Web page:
25 Facts About Ezra Cornell


Ezra Cornell was an American businessman, politician, and philanthropist.


Ezra Cornell was the founder of Western Union and a co-founder of Cornell University.


Ezra Cornell served as President of the New York Agriculture Society and as a New York State Senator.


Ezra Cornell was a cousin of Paul Cornell, the founder of Chicago's Hyde Park neighborhood.


Ezra Cornell was related to Ezekiel Cornell, a Revolutionary War general who represented Rhode Island in the Second Continental Congress from 1780 to 1782, and was a distant relative of William Cornell, who was an early settler from Rhode Island.


Ezra Cornell initially pursued a career in carpentry and traveled extensively throughout New York state in the profession.


Ezra Cornell was hired as a mechanic by Otis Eddy to work at his cotton mill on Cascadilla Creek.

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In 1831, Ezra Cornell married Mary Ann Wood in Dryden, New York.


The young and growing family needed more income than he could earn as manager of Beebe's mills, so Ezra Cornell purchased rights in a patent for a new type of plow and began decades of traveling away from Ithaca.


Ezra Cornell sold in Maine in the summer and the milder Georgia in the winter.


Ezra Cornell made his fortune in the telegraph business as an associate of Samuel Morse.


The line was completed in 1849 and Ezra Cornell was made president of the company.


Ezra Cornell gave Wood a job constructing new lines and made Phoebe his telegraph operator, the first woman operator in the US Ezra Cornell earned a substantial fortune when the Erie and Michigan line was consolidated with Hiram Sibley and his New York and Mississippi Company formed the Western Union company.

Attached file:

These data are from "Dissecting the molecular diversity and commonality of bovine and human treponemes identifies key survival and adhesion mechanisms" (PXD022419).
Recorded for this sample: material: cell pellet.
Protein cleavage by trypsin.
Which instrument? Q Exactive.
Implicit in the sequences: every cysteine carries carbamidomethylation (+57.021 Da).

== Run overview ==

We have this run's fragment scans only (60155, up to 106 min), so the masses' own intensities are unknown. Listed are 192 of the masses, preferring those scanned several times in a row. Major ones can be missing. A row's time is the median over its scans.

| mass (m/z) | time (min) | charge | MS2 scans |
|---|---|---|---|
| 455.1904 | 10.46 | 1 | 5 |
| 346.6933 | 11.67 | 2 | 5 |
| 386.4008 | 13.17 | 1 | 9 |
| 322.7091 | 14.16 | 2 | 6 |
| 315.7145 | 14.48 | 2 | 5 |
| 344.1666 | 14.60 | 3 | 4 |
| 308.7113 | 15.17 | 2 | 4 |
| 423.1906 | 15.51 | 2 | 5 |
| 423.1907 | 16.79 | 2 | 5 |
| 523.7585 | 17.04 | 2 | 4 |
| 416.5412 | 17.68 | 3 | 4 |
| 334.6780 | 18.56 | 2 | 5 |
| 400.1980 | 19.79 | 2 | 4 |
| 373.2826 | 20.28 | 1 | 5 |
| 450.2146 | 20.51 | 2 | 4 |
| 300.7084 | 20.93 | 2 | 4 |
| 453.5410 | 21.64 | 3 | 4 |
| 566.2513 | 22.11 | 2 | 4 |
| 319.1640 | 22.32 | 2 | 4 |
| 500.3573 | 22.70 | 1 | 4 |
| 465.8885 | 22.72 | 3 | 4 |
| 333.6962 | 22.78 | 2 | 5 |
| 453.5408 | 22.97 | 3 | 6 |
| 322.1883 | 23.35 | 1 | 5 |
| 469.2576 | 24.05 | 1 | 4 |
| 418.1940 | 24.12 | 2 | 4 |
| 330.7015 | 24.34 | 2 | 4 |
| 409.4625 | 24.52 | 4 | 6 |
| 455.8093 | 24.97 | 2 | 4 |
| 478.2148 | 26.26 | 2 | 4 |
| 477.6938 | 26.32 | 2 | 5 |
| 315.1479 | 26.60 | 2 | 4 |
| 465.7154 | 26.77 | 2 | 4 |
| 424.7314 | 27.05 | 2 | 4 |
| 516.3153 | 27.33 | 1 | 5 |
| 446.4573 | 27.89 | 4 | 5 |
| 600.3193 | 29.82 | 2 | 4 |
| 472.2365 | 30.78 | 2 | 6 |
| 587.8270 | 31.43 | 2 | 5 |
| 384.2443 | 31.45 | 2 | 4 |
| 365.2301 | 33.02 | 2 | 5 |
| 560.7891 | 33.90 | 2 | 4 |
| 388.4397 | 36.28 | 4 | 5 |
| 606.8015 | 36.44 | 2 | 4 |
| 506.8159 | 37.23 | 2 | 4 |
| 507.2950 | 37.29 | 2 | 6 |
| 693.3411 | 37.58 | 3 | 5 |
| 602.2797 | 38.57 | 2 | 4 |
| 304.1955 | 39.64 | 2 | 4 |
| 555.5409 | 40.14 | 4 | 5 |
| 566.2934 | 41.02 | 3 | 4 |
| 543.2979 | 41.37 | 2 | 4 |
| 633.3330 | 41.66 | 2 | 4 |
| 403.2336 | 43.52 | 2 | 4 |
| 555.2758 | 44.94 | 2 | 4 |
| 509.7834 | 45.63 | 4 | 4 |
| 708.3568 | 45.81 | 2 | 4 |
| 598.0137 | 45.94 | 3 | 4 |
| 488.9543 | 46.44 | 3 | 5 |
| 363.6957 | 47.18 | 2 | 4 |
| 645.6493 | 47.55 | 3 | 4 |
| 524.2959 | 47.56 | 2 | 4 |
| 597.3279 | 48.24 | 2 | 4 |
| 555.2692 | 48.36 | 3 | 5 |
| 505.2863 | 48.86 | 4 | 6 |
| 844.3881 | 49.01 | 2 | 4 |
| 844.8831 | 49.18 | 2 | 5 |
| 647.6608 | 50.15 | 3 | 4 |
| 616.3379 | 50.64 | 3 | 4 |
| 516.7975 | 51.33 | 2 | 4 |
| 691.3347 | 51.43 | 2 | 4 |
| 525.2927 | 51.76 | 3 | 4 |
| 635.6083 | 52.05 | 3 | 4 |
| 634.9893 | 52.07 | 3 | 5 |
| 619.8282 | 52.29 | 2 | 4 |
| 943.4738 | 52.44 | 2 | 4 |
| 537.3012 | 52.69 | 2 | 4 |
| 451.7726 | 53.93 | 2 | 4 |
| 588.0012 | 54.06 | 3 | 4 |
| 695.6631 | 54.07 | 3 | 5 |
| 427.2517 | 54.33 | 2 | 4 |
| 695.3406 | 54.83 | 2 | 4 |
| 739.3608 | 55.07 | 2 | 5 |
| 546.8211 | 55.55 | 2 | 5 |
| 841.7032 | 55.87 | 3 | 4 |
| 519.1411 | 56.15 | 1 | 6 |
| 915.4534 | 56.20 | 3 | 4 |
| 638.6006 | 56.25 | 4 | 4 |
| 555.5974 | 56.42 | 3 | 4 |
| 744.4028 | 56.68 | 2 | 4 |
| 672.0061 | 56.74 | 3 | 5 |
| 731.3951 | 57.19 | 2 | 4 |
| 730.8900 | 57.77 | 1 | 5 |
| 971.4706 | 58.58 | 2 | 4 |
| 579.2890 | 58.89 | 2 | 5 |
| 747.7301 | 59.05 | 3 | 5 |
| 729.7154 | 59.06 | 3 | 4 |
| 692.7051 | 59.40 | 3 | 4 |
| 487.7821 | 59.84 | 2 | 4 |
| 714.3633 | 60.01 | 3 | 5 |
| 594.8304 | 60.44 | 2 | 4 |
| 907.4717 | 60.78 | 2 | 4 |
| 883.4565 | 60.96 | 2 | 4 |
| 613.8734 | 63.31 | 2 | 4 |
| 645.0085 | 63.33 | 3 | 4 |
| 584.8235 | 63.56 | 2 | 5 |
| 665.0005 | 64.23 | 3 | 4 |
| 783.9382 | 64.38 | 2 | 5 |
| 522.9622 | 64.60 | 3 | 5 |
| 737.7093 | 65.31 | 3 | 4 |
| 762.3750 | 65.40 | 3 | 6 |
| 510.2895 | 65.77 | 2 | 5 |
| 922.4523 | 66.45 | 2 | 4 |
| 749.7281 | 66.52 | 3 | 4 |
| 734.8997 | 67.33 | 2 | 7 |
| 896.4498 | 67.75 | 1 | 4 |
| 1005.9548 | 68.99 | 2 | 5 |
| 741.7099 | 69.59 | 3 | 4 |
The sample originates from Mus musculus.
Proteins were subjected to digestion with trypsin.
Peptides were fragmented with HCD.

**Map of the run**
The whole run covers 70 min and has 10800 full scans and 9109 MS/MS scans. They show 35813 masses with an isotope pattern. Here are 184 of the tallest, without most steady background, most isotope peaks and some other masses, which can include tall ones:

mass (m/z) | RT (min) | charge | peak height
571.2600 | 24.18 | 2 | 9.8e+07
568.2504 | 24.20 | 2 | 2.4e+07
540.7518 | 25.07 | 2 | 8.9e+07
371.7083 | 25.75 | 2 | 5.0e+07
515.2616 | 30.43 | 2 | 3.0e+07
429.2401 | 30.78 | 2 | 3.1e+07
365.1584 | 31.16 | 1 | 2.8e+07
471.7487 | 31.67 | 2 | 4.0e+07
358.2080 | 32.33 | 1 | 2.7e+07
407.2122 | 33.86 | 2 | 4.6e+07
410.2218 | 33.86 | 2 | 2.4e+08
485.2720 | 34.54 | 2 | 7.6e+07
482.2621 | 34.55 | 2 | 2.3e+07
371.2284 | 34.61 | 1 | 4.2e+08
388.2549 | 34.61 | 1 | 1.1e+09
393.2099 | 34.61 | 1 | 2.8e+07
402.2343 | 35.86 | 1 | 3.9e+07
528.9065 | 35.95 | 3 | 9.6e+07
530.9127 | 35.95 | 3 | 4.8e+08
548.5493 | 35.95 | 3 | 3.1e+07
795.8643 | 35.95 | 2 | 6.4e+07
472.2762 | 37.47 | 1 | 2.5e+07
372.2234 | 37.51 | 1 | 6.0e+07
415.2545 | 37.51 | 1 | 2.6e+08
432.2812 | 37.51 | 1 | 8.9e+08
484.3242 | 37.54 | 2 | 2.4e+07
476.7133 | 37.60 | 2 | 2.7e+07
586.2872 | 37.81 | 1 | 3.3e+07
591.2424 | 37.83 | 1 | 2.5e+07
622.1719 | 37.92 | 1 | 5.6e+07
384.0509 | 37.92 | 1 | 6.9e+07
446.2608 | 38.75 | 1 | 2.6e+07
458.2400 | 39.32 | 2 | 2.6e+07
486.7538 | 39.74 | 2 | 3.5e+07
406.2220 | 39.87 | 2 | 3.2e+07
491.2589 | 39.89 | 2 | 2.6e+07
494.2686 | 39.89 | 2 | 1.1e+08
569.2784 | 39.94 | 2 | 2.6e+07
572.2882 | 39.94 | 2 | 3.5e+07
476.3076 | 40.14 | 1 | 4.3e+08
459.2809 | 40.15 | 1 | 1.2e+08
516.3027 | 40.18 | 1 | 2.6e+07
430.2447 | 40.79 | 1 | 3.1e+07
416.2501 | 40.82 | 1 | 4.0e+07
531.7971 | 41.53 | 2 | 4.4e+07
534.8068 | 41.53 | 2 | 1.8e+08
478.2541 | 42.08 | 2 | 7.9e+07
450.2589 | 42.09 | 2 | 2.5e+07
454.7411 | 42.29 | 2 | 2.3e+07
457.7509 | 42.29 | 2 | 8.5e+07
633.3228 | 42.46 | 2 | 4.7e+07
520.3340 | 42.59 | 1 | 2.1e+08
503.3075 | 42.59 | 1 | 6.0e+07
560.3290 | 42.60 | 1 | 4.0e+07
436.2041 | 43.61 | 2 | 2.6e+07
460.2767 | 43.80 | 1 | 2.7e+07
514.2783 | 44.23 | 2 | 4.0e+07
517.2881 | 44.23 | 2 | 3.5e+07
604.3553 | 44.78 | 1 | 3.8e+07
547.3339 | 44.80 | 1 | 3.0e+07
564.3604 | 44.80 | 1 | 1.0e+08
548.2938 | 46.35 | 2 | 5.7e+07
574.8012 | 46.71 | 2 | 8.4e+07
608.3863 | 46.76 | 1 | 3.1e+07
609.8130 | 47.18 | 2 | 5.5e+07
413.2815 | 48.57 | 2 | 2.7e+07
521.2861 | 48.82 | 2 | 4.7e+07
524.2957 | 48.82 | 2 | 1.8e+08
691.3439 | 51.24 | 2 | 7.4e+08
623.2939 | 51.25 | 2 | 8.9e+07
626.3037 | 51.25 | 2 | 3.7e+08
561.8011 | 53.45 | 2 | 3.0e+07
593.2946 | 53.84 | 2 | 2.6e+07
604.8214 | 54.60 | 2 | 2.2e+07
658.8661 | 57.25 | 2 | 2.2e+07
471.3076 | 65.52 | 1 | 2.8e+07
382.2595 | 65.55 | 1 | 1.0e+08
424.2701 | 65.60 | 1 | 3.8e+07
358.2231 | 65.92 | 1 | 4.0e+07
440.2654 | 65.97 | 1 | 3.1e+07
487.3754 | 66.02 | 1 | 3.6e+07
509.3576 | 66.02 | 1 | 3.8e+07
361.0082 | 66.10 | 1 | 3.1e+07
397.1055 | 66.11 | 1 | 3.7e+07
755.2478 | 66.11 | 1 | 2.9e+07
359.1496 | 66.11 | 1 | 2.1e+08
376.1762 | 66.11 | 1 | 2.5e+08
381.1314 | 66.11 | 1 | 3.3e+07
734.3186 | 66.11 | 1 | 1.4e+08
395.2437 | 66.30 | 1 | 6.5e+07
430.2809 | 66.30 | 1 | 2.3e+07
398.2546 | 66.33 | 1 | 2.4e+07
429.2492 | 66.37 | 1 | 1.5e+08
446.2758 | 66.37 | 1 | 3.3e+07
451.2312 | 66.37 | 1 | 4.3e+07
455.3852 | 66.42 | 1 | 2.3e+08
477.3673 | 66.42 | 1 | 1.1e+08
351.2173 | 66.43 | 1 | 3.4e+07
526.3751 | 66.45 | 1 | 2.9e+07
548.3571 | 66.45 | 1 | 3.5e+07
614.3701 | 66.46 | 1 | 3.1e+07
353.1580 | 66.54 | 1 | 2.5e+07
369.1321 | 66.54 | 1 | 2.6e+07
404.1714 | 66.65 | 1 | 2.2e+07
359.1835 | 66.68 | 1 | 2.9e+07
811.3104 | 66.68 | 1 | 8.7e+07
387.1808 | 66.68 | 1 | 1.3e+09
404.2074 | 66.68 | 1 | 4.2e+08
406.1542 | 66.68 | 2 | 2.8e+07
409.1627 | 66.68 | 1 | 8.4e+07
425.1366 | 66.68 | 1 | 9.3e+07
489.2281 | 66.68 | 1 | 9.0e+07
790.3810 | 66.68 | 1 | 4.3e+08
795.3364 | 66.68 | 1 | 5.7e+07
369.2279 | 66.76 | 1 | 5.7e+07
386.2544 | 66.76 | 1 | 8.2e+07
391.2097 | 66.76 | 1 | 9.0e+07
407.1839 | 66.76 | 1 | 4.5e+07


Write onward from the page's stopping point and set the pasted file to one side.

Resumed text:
Ezra Cornell was a Republican member of the New York State Assembly representing Tompkins County in 1862 and 1863 and a member of the New York State Senate from 1864 to 1867, where he served in the 87th, 88th, 89th, and 90th New York State Legislatures.


Ezra Cornell retired from Western Union and turned his attention to philanthropy.


Ezra Cornell endowed the Cornell Free Library, the first public library for the citizens of Ithaca.


Andrew Dickson White helped secure the new institution's status as New York's land-grant university, and Ezra Cornell University was founded and granted a charter through their efforts in 1865.


Ezra Cornell held most of the scrip, anticipating it would increase in price.


Ezra Cornell redeemed some scrip for promising land or for rights in timber, including pine forest in Wisconsin.


Ezra Cornell entered the railroad business, but fared poorly due to the Panic of 1873.


Ezra Cornell began construction of a palatial Ithaca mansion, Llenroc, whose name was Cornell spelled in reverse, to replace his farmhouse, but died before it was completed.


Ezra Cornell University has made the approximately 30,000 letters in the Ezra Cornell Correspondence available online.


On February 24,1832, Ezra Cornell wrote the following response to his expulsion from The Society of Friends due to his marriage:.


Ezra Cornell is interred in Sage Chapel on Ezra Cornell's campus along with Daniel Willard Fiske and Jennie McGraw.


Ezra Cornell was originally laid to rest in Ithaca City Cemetery in Ithaca and later then moved to Sage Chapel.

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